Figure 1 depicts associations between hypertension status at midlife and cognitive function later in life. In models adjusted for age and education, women with a history of hypertension appeared to have lower cognitive function (indicated by a negative mean difference in global and executive function scores) than those without a history of hypertension. For global cognition scores (n = 348), the mean difference was −0.11 standard units, (95% confidence interval [CI], −0.25 to 0.03). (In other words, the mean difference between the two populations is estimated to be −0.11 and we are 95% confident that the true value lies between −0.25 and 0.03.) For executive function scores (n = 362), the mean difference was −0.34 (95% CI, −1.29 to 0.62). However, these results weren't statistically significant. Results were similar after additional adjustments for smoking status, alcohol intake, level of physical activity, and BMI: women with a history of hypertension appeared to have lower cognitive function compared with those without such history. For global scores, the mean difference was −0.10 (95% CI, −0.24 to 0.04); for executive function scores, the mean difference was −0.22 (95% CI, −1.19 to 0.75). Results were also mostly similar when we evaluated hypertension according to treatment status in relation to global scores.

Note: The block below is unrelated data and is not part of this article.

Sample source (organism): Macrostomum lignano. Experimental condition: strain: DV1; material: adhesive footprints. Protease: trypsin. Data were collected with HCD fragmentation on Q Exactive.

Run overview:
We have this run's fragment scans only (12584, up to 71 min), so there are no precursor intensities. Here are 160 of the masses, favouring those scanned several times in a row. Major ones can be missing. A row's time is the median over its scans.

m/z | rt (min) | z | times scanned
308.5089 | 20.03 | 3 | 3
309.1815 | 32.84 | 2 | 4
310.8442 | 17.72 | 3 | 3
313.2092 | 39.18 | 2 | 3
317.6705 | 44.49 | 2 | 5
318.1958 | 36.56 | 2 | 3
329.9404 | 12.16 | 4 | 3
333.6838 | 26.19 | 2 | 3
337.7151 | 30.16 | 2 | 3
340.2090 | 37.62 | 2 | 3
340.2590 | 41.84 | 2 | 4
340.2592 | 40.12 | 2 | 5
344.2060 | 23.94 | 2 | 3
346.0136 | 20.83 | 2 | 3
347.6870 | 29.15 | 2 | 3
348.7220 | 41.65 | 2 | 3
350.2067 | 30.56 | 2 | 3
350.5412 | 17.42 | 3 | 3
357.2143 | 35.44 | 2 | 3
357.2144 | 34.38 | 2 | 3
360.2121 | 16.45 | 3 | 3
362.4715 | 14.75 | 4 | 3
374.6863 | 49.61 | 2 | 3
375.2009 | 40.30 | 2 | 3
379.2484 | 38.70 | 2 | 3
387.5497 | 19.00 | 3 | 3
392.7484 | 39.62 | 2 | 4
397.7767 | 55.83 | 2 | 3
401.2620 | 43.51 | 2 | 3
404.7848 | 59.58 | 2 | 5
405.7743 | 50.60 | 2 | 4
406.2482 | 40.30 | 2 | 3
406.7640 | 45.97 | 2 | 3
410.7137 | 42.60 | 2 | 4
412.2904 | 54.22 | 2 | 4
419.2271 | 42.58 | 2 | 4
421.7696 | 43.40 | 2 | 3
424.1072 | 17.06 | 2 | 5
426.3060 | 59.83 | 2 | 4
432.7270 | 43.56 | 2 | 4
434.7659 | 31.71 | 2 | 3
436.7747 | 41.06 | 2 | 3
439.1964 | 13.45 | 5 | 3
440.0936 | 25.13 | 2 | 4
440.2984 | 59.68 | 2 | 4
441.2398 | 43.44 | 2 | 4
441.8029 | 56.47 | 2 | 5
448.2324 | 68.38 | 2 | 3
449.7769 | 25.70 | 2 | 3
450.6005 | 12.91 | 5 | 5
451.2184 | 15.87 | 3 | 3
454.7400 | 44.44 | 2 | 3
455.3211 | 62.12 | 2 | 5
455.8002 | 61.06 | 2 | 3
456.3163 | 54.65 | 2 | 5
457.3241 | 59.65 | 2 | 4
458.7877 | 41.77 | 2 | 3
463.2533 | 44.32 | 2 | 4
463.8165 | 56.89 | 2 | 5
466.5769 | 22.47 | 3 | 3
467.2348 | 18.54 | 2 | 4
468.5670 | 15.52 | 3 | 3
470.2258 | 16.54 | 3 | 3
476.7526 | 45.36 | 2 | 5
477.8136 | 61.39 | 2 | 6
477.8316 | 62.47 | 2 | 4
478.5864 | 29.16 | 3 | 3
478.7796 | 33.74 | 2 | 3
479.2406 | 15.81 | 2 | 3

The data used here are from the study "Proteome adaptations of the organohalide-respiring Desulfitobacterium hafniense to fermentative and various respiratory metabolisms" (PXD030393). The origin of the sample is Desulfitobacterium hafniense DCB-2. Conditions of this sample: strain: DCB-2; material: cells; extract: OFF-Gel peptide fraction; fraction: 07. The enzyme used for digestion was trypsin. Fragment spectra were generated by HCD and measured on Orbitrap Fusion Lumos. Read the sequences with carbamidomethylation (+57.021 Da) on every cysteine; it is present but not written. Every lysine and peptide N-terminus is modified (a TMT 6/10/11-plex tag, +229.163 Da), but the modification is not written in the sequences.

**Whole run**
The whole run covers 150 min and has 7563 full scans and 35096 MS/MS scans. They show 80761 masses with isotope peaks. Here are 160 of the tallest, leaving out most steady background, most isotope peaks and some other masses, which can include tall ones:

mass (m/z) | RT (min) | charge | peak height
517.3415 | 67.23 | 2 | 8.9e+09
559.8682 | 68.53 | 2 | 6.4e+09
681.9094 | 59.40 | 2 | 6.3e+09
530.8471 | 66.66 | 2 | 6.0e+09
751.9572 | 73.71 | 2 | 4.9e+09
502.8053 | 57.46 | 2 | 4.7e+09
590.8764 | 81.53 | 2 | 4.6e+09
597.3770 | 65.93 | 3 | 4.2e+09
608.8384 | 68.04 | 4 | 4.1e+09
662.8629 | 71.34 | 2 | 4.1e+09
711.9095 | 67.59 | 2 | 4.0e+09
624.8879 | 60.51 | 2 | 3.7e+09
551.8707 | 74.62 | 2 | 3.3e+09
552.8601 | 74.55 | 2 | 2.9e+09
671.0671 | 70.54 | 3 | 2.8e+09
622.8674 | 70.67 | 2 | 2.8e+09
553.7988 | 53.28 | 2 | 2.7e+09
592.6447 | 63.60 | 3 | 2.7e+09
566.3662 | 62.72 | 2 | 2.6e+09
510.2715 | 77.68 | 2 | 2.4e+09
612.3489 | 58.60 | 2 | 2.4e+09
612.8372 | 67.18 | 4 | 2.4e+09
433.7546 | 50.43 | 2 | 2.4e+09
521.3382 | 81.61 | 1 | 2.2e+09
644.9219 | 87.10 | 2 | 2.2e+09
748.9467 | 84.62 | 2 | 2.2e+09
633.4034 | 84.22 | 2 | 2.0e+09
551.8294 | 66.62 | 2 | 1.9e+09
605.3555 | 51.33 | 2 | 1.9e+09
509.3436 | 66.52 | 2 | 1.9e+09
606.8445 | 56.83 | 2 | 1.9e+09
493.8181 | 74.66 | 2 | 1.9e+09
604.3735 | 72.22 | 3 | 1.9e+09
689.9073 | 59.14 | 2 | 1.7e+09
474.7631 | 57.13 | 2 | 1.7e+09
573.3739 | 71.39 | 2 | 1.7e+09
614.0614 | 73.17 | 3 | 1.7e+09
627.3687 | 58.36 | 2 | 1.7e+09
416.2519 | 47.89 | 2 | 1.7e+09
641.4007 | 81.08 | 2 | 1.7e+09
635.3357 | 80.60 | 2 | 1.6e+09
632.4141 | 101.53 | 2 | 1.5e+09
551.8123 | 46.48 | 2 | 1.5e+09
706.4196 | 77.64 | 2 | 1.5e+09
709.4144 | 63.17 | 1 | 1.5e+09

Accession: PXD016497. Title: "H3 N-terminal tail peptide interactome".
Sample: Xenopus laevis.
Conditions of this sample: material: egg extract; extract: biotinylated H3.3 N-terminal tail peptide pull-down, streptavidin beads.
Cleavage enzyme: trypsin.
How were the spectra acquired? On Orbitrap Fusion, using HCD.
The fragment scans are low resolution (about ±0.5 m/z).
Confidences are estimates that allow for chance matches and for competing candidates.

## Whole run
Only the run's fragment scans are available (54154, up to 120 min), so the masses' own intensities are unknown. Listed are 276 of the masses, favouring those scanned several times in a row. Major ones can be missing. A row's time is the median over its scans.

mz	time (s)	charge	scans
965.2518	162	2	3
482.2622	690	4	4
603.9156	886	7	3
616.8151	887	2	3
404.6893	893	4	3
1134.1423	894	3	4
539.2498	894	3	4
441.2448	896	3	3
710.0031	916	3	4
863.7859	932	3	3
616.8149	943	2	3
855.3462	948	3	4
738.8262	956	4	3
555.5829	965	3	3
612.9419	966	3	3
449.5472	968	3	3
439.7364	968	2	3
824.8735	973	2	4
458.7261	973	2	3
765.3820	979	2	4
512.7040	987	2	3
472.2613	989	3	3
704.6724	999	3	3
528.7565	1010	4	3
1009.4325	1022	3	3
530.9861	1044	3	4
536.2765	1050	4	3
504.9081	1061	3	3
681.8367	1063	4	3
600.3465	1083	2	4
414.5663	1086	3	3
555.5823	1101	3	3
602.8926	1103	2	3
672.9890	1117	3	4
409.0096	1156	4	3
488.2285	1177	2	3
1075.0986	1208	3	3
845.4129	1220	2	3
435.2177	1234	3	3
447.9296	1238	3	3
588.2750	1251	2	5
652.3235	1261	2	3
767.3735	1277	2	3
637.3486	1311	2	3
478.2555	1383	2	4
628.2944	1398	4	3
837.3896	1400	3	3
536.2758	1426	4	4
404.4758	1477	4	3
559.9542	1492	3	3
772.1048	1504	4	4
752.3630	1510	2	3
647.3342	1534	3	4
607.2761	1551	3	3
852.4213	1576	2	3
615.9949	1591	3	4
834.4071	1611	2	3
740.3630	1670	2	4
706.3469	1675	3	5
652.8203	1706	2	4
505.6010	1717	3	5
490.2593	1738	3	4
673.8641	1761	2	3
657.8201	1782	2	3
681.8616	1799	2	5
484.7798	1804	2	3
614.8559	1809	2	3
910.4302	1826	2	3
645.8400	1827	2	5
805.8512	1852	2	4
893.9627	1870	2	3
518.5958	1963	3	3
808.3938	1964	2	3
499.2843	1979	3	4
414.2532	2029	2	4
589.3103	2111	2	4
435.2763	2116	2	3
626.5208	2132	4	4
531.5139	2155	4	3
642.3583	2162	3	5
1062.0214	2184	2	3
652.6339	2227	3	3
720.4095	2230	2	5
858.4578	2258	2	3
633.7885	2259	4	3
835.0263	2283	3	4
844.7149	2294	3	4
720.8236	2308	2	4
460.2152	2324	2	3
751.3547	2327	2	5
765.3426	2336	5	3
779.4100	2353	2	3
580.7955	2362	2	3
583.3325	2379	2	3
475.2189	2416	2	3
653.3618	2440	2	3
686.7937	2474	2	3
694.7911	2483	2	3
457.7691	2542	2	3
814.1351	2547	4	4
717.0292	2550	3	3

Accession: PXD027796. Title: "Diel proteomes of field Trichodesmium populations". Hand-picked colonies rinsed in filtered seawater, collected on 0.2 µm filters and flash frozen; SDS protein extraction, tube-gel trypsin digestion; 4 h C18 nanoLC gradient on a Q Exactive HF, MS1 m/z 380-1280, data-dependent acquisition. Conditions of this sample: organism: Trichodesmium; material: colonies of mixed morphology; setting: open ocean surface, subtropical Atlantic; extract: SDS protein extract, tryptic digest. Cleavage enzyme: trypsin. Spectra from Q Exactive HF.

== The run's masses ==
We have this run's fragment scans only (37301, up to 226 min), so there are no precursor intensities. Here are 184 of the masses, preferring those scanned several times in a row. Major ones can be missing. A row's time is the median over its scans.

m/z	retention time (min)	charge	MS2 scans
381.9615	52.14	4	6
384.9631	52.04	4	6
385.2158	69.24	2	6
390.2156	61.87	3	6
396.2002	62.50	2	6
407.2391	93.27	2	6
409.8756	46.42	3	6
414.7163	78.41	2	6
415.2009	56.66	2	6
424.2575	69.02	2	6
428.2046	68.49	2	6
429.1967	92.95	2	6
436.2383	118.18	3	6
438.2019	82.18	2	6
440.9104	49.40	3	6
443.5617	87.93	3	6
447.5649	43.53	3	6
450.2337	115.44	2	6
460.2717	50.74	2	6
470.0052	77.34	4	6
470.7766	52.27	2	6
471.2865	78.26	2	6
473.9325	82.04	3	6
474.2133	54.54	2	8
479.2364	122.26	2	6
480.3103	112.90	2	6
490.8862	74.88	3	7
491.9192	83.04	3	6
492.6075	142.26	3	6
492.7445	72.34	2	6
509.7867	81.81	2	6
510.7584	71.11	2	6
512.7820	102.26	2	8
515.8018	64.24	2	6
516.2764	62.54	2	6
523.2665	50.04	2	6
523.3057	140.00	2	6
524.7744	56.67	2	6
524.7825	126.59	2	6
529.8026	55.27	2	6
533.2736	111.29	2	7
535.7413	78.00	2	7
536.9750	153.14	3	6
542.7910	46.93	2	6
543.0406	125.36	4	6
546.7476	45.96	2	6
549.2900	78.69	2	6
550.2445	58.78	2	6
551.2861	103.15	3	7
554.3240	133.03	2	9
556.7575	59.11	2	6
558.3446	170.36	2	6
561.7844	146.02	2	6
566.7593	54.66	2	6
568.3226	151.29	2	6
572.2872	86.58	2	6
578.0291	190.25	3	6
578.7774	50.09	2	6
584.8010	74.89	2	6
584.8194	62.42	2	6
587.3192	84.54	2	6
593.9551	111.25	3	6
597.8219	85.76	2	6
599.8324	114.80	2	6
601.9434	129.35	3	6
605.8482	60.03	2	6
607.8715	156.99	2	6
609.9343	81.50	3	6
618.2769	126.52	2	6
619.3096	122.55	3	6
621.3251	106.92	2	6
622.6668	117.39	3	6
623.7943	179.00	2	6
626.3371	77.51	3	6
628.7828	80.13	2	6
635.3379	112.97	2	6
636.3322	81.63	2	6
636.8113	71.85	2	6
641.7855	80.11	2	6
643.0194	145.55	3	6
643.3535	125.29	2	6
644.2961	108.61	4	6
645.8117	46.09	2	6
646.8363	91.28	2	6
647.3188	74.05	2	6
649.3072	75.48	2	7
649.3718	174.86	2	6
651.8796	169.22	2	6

Figure 2.

Figure 2.

Figure 2 depicts associations between hypercholesterolemia status at midlife and cognitive function later in life. In both models controlling for age and education and models adjusting for additional potential confounders (smoking status, alcohol intake, level of physical activity, and BMI), the results indicated that women with a history of hypercholesterolemia had similar global cognitive function, but somewhat poorer executive function, compared with those without hypercholesterolemia. Regarding executive function (n = 361), in models adjusted for age and education, the mean difference was –0.87 (95% CI, –1.80 to 0.07). In models adjusted for multiple additional confounders, the mean difference was –0.80 (95% CI, –1.74 to 0.13). But these results didn't reach statistical significance. Results were similar when considered by treatment status; only 2% of women with hypercholesterolemia by midlife reported taking cholesterol-lowering drug treatment.

Figure 3.

Figure 3.

Figure 4.

Figure 4.

In secondary analyses, which used the stricter definition for “midlife” (hypertension or hypercholesterolemia before age 55 years), results were largely similar to those obtained in our main analyses (see Figures 3 and 4).

Back to Top | Article Outline

DISCUSSION

In this sample of black women, having a history of midlife hypertension or hypercholesterolemia was not associated with lower cognitive function later in life. But there were trends in this direction. It's possible that the lack of significant associations is attributable to the modest sample size and resulting low statistical power. If a larger study were to show similar findings at levels that reached statistical significance, this would provide a rationale for improving midlife treatment and prevention of hypertension and hypercholesterolemia in black people, in order to reduce the adverse cognitive impact of these conditions later in life.